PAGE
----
GEOG101 Chapter 4 Lecture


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GEOG101 Chapter 4 Lecture

  1. 1. Overview <ul><li>Air Temperature </li></ul><ul><li>Air Pressure and Winds </li></ul><ul><li>Ocean Currents </li></ul><ul><li>Moisture in the Atmosphere </li></ul><ul><li>Climate Regions </li></ul><ul><li>Climatic Change </li></ul>
  2. 2. Weather vs. Climate <ul><li>Weather </li></ul><ul><ul><li>State of the atmosphere at a given time and place </li></ul></ul><ul><li>Climate </li></ul><ul><ul><li>Long-term average weather conditions in a place </li></ul></ul><ul><li>Troposphere is of particular concern </li></ul><ul><ul><li>Atmospheric layer closest to the earth </li></ul></ul><ul><ul><li>Contains virtually all of the air, clouds, and precipitation of the earth </li></ul></ul>
  3. 3. Air Temperature <ul><li>Insolation </li></ul><ul><ul><li>Solar radiation received at the earth’s surface </li></ul></ul><ul><ul><ul><li>Determined by angle of the sun’s rays and number of daylight hours </li></ul></ul></ul><ul><li>Modifying variables </li></ul><ul><ul><li>Amount of water vapor in the air </li></ul></ul><ul><ul><li>Cloud cover </li></ul></ul><ul><ul><li>Nature of the surface of the earth </li></ul></ul><ul><ul><li>Elevation </li></ul></ul><ul><ul><li>Degree and direction of air movement </li></ul></ul>
  4. 4. Earth Inclination <ul><li>Axis of the earth tilts at ≈ 23.5° </li></ul><ul><li>Summer Solstice (about June 21) </li></ul><ul><ul><li>Northern hemisphere tilted toward the sun </li></ul></ul><ul><ul><li>Vertical rays of the sun at 23.5° N </li></ul></ul><ul><li>Winter Solstice (about December 21) </li></ul><ul><ul><li>Northern hemisphere tilted away from the sun </li></ul></ul><ul><ul><li>Vertical rays of the sun at 23.5° S </li></ul></ul><ul><li>Spring and fall equinoxes (about March 21 and September 21) </li></ul><ul><ul><li>Vertical rays of the sun at equator </li></ul></ul>
  5. 5. Earth Inclination <ul><li>Variation in length of days and nights </li></ul><ul><ul><li>At the equator </li></ul></ul><ul><ul><ul><li>12 hours of light each day of the year </li></ul></ul></ul><ul><ul><li>Inside the Arctic Circle and Antarctic Circle </li></ul></ul><ul><ul><ul><li>24 hours of daylight/darkness on solstice </li></ul></ul></ul><ul><li>Angle of the sun’s rays </li></ul><ul><ul><li>More direct angle = more energy available </li></ul></ul>
  6. 6. Reflection and Reradiation <ul><li>Clouds and light colored surfaces reflect solar energy </li></ul><ul><li>Reradiation </li></ul><ul><ul><li>Shortwave solar energy absorbed, returned into the atmosphere as longwave terrestrial radiation </li></ul></ul><ul><li>Water heats and cools more slowly </li></ul><ul><ul><li>Marine environment </li></ul></ul><ul><ul><ul><li>Cooler summers, warmer winters </li></ul></ul></ul><ul><li>Land heats and cools more rapidly </li></ul><ul><ul><li>Continental environment </li></ul></ul><ul><ul><ul><li>Hotter summers, colder winters </li></ul></ul></ul>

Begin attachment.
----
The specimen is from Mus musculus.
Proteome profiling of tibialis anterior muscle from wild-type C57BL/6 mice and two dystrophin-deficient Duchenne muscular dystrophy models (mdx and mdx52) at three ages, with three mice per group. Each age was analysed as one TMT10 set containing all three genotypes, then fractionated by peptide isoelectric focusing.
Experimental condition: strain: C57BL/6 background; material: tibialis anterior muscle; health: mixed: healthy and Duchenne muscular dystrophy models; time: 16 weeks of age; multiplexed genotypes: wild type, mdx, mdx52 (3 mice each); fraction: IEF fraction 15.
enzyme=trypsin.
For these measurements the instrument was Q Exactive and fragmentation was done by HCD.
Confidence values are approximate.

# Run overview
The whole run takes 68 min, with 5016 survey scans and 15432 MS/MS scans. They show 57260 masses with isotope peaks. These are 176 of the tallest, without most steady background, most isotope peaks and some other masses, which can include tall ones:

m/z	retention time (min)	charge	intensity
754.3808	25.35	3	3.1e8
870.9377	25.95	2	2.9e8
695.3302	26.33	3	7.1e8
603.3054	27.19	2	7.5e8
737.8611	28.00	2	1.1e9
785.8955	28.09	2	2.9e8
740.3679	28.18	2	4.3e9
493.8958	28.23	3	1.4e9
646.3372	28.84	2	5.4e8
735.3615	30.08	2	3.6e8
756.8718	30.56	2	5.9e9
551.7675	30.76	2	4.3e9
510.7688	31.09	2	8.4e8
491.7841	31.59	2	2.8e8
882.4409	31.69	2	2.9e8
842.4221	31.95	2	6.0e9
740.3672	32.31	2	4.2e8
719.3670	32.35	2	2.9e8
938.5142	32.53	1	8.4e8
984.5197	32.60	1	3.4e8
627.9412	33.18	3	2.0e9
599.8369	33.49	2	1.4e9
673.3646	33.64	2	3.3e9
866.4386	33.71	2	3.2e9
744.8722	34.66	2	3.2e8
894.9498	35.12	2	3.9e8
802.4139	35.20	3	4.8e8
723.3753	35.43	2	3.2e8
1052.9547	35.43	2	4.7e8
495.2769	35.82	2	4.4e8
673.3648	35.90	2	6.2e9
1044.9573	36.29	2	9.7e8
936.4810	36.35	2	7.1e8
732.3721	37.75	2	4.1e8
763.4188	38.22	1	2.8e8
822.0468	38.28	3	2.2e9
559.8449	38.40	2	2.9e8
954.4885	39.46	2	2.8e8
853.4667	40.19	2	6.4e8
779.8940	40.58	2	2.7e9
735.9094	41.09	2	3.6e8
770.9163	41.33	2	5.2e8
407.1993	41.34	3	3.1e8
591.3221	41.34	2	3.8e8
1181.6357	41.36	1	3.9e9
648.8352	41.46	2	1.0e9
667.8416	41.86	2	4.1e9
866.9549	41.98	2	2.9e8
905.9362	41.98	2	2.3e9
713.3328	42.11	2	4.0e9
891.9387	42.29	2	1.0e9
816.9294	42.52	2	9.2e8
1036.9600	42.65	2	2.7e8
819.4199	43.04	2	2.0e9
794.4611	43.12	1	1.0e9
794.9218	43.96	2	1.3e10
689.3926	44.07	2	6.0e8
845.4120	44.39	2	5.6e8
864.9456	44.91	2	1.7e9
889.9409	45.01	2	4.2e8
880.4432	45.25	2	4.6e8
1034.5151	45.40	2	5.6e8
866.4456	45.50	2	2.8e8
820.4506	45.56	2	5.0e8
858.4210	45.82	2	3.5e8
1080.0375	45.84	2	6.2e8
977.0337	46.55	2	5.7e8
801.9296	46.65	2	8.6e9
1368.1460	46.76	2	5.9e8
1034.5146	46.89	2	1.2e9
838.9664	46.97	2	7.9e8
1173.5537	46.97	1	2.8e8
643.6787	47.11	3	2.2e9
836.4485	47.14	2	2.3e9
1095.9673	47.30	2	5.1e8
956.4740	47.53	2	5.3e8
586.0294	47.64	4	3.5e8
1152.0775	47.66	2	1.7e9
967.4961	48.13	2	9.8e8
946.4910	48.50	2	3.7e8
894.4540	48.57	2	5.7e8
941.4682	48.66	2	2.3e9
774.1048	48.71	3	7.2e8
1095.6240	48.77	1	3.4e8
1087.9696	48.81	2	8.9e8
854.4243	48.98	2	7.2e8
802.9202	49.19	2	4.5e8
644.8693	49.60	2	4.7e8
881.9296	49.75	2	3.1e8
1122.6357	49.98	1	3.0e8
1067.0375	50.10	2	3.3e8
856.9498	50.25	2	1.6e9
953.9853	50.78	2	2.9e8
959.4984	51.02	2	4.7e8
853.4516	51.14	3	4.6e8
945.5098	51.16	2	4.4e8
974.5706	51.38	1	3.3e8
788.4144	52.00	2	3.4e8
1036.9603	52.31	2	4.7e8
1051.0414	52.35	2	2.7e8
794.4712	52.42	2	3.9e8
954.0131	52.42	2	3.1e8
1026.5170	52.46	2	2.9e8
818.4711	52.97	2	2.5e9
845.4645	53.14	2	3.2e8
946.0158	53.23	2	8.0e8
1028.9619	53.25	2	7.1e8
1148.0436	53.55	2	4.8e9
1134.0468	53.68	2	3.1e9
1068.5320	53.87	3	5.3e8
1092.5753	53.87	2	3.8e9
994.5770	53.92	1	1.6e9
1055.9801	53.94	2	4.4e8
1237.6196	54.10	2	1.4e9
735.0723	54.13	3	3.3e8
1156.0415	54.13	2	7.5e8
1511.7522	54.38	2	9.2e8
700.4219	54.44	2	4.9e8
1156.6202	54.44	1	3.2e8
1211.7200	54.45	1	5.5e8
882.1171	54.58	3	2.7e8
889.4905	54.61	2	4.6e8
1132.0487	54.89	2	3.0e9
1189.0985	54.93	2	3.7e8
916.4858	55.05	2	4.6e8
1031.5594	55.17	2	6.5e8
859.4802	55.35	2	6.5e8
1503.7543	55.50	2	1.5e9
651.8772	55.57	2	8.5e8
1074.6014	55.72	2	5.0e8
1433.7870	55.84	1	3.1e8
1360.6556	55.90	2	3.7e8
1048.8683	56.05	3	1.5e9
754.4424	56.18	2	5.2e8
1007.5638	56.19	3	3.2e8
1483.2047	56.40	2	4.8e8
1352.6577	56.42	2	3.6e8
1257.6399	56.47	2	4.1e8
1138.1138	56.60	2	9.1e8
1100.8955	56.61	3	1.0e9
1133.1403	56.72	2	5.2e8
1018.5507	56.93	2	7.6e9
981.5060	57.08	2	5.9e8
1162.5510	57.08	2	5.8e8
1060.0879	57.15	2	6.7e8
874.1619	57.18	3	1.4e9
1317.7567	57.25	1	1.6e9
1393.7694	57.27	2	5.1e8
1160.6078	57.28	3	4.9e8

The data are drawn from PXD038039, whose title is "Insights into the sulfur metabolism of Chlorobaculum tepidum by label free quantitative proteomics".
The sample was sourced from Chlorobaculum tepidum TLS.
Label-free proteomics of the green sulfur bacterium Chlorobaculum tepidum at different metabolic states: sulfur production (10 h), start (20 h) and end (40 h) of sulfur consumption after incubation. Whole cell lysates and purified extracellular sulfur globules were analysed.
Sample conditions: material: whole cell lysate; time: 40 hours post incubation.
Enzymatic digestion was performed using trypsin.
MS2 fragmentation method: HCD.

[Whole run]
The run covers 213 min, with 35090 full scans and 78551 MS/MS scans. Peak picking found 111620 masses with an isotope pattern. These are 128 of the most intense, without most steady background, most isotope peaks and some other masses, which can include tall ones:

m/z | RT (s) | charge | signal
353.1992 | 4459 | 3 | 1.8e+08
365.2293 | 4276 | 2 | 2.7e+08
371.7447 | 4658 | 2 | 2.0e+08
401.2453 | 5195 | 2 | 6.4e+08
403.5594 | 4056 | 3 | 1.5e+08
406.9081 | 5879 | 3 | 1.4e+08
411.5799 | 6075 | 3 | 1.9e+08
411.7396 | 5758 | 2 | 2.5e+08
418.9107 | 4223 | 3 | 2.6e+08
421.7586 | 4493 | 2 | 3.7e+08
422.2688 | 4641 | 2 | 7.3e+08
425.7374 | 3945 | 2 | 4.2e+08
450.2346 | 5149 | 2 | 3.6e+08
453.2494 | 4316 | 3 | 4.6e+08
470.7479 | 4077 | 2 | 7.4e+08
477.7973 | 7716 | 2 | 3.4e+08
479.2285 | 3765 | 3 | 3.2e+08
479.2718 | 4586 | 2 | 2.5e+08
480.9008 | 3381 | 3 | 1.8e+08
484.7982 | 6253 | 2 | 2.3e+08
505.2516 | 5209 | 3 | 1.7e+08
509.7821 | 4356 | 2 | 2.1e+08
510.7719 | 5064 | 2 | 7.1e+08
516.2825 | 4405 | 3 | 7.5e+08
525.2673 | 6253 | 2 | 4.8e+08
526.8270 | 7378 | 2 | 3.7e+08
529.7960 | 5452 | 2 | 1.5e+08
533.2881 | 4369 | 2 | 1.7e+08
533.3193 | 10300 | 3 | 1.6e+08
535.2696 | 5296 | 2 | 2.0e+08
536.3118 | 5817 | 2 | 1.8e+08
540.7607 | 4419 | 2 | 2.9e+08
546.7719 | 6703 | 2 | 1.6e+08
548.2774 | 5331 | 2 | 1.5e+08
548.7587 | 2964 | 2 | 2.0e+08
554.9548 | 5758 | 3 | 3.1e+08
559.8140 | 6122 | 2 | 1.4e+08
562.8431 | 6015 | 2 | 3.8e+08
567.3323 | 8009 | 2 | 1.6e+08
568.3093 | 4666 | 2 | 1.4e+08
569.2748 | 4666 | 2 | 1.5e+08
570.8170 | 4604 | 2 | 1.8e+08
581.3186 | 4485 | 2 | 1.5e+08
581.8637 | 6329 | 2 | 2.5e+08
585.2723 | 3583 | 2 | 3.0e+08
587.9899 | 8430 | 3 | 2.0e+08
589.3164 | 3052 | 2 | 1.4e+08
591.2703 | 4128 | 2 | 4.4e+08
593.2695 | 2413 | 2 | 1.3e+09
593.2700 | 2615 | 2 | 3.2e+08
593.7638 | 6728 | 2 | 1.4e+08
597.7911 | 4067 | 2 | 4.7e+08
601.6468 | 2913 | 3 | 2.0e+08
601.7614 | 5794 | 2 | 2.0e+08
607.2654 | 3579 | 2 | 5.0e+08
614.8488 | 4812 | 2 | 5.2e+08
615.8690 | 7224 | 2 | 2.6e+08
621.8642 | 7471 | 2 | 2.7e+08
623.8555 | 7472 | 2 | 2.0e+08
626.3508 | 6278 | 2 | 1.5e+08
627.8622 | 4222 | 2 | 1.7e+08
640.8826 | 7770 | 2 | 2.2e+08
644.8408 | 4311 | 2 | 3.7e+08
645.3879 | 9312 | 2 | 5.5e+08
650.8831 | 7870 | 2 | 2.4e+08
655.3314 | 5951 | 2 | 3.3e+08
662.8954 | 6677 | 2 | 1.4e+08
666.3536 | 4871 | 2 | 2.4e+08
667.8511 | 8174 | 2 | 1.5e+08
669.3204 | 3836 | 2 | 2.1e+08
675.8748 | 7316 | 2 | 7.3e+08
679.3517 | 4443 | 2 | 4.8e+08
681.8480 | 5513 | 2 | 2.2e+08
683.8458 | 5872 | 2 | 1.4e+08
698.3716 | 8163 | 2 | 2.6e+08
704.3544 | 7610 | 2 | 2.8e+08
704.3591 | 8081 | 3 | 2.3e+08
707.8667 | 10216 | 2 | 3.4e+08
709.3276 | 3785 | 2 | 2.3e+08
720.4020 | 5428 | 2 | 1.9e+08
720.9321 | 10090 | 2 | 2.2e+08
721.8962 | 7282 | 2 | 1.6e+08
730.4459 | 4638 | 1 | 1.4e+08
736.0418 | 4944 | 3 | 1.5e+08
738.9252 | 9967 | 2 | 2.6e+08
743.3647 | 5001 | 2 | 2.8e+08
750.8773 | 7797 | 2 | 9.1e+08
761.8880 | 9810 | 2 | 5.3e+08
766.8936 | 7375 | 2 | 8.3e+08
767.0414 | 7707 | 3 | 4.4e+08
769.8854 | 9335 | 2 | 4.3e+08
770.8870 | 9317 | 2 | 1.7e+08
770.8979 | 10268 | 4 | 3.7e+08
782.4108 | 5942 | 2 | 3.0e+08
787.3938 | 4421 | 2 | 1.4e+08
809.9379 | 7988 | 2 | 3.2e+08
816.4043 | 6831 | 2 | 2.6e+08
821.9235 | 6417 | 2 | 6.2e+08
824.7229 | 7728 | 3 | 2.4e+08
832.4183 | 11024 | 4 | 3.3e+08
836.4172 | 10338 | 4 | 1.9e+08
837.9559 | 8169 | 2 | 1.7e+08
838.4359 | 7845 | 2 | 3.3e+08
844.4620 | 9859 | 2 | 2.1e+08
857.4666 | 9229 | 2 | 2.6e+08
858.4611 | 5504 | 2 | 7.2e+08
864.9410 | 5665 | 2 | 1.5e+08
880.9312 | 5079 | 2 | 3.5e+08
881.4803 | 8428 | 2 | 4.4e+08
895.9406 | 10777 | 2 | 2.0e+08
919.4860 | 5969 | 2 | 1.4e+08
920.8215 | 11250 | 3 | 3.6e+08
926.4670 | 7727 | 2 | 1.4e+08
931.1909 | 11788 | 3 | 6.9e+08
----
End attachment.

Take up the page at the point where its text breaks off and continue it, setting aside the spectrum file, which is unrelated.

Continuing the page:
7. 7. The Lapse Rate <ul><li>Temperature generally decreases as altitude increases </li></ul><ul><ul><li>Lapse rate </li></ul></ul><ul><ul><ul><li>Average of 3.5° F per 1000 feet (6.4 ° C per 1000 m) </li></ul></ul></ul><ul><li>Temperature inversion </li></ul><ul><ul><li>Cooler air trapped below warmer air </li></ul></ul><ul><ul><ul><li>Contributes to smog problems </li></ul></ul></ul>
  8. 8. Air Pressure and Winds <ul><li>Weight of the atmosphere </li></ul><ul><li>Air pressure is higher closer to the earth’s surface </li></ul><ul><li>Temperature and air pressure </li></ul><ul><ul><li>Cold air is denser: high pressure </li></ul></ul><ul><ul><li>Warm air is lighter: low pressure </li></ul></ul><ul><li>Air pressure is measured by a barometer </li></ul>
  9. 9. Air Pressure and Winds <ul><li>Zones of high and low air pressure </li></ul><ul><li>Pressure gradient force </li></ul><ul><ul><li>Causes air to flow from high to low pressure areas </li></ul></ul><ul><ul><li>Wind </li></ul></ul><ul><ul><ul><li>Velocity is in direct proportion to pressure differences </li></ul></ul></ul><ul><li>Convection </li></ul><ul><ul><li>Circulatory movement of rising warm air and descending cool air </li></ul></ul>
  10. 10. Air Pressure and Winds <ul><li>Land and sea breezes </li></ul><ul><ul><li>Day: from sea to land </li></ul></ul><ul><ul><li>Night: from land to sea </li></ul></ul><ul><li>Mountain and valley breezes </li></ul><ul><ul><li>Day: from valley to mountains </li></ul></ul><ul><ul><li>Night: from mountains to valley </li></ul></ul>
  11. 11. Air Pressure and Winds <ul><li>Coriolis effect </li></ul><ul><ul><li>Apparent deflection relative to the earth’s surface </li></ul></ul><ul><ul><ul><li>Northern Hemisphere: wind veers toward the right Southern Hemisphere: wind veers toward the left </li></ul></ul></ul><ul><ul><li>Spiral wind patterns </li></ul></ul><ul><li>Frictional effect </li></ul><ul><ul><li>Decreases wind speed </li></ul></ul><ul><ul><li>Changes wind direction </li></ul></ul>
  12. 12. Global Air-Circulation Pattern <ul><li>Equatorial low pressure </li></ul><ul><li>Subtropical high pressure </li></ul><ul><ul><li>About 30 ° N and 30° S of the equator </li></ul></ul><ul><li>Trade winds </li></ul><ul><ul><li>In the tropics </li></ul></ul><ul><li>Westerlies </li></ul><ul><ul><li>In the midlatitudes </li></ul></ul><ul><li>Subpolar low </li></ul><ul><li>Polar easterlies </li></ul><ul><li>Polar high </li></ul>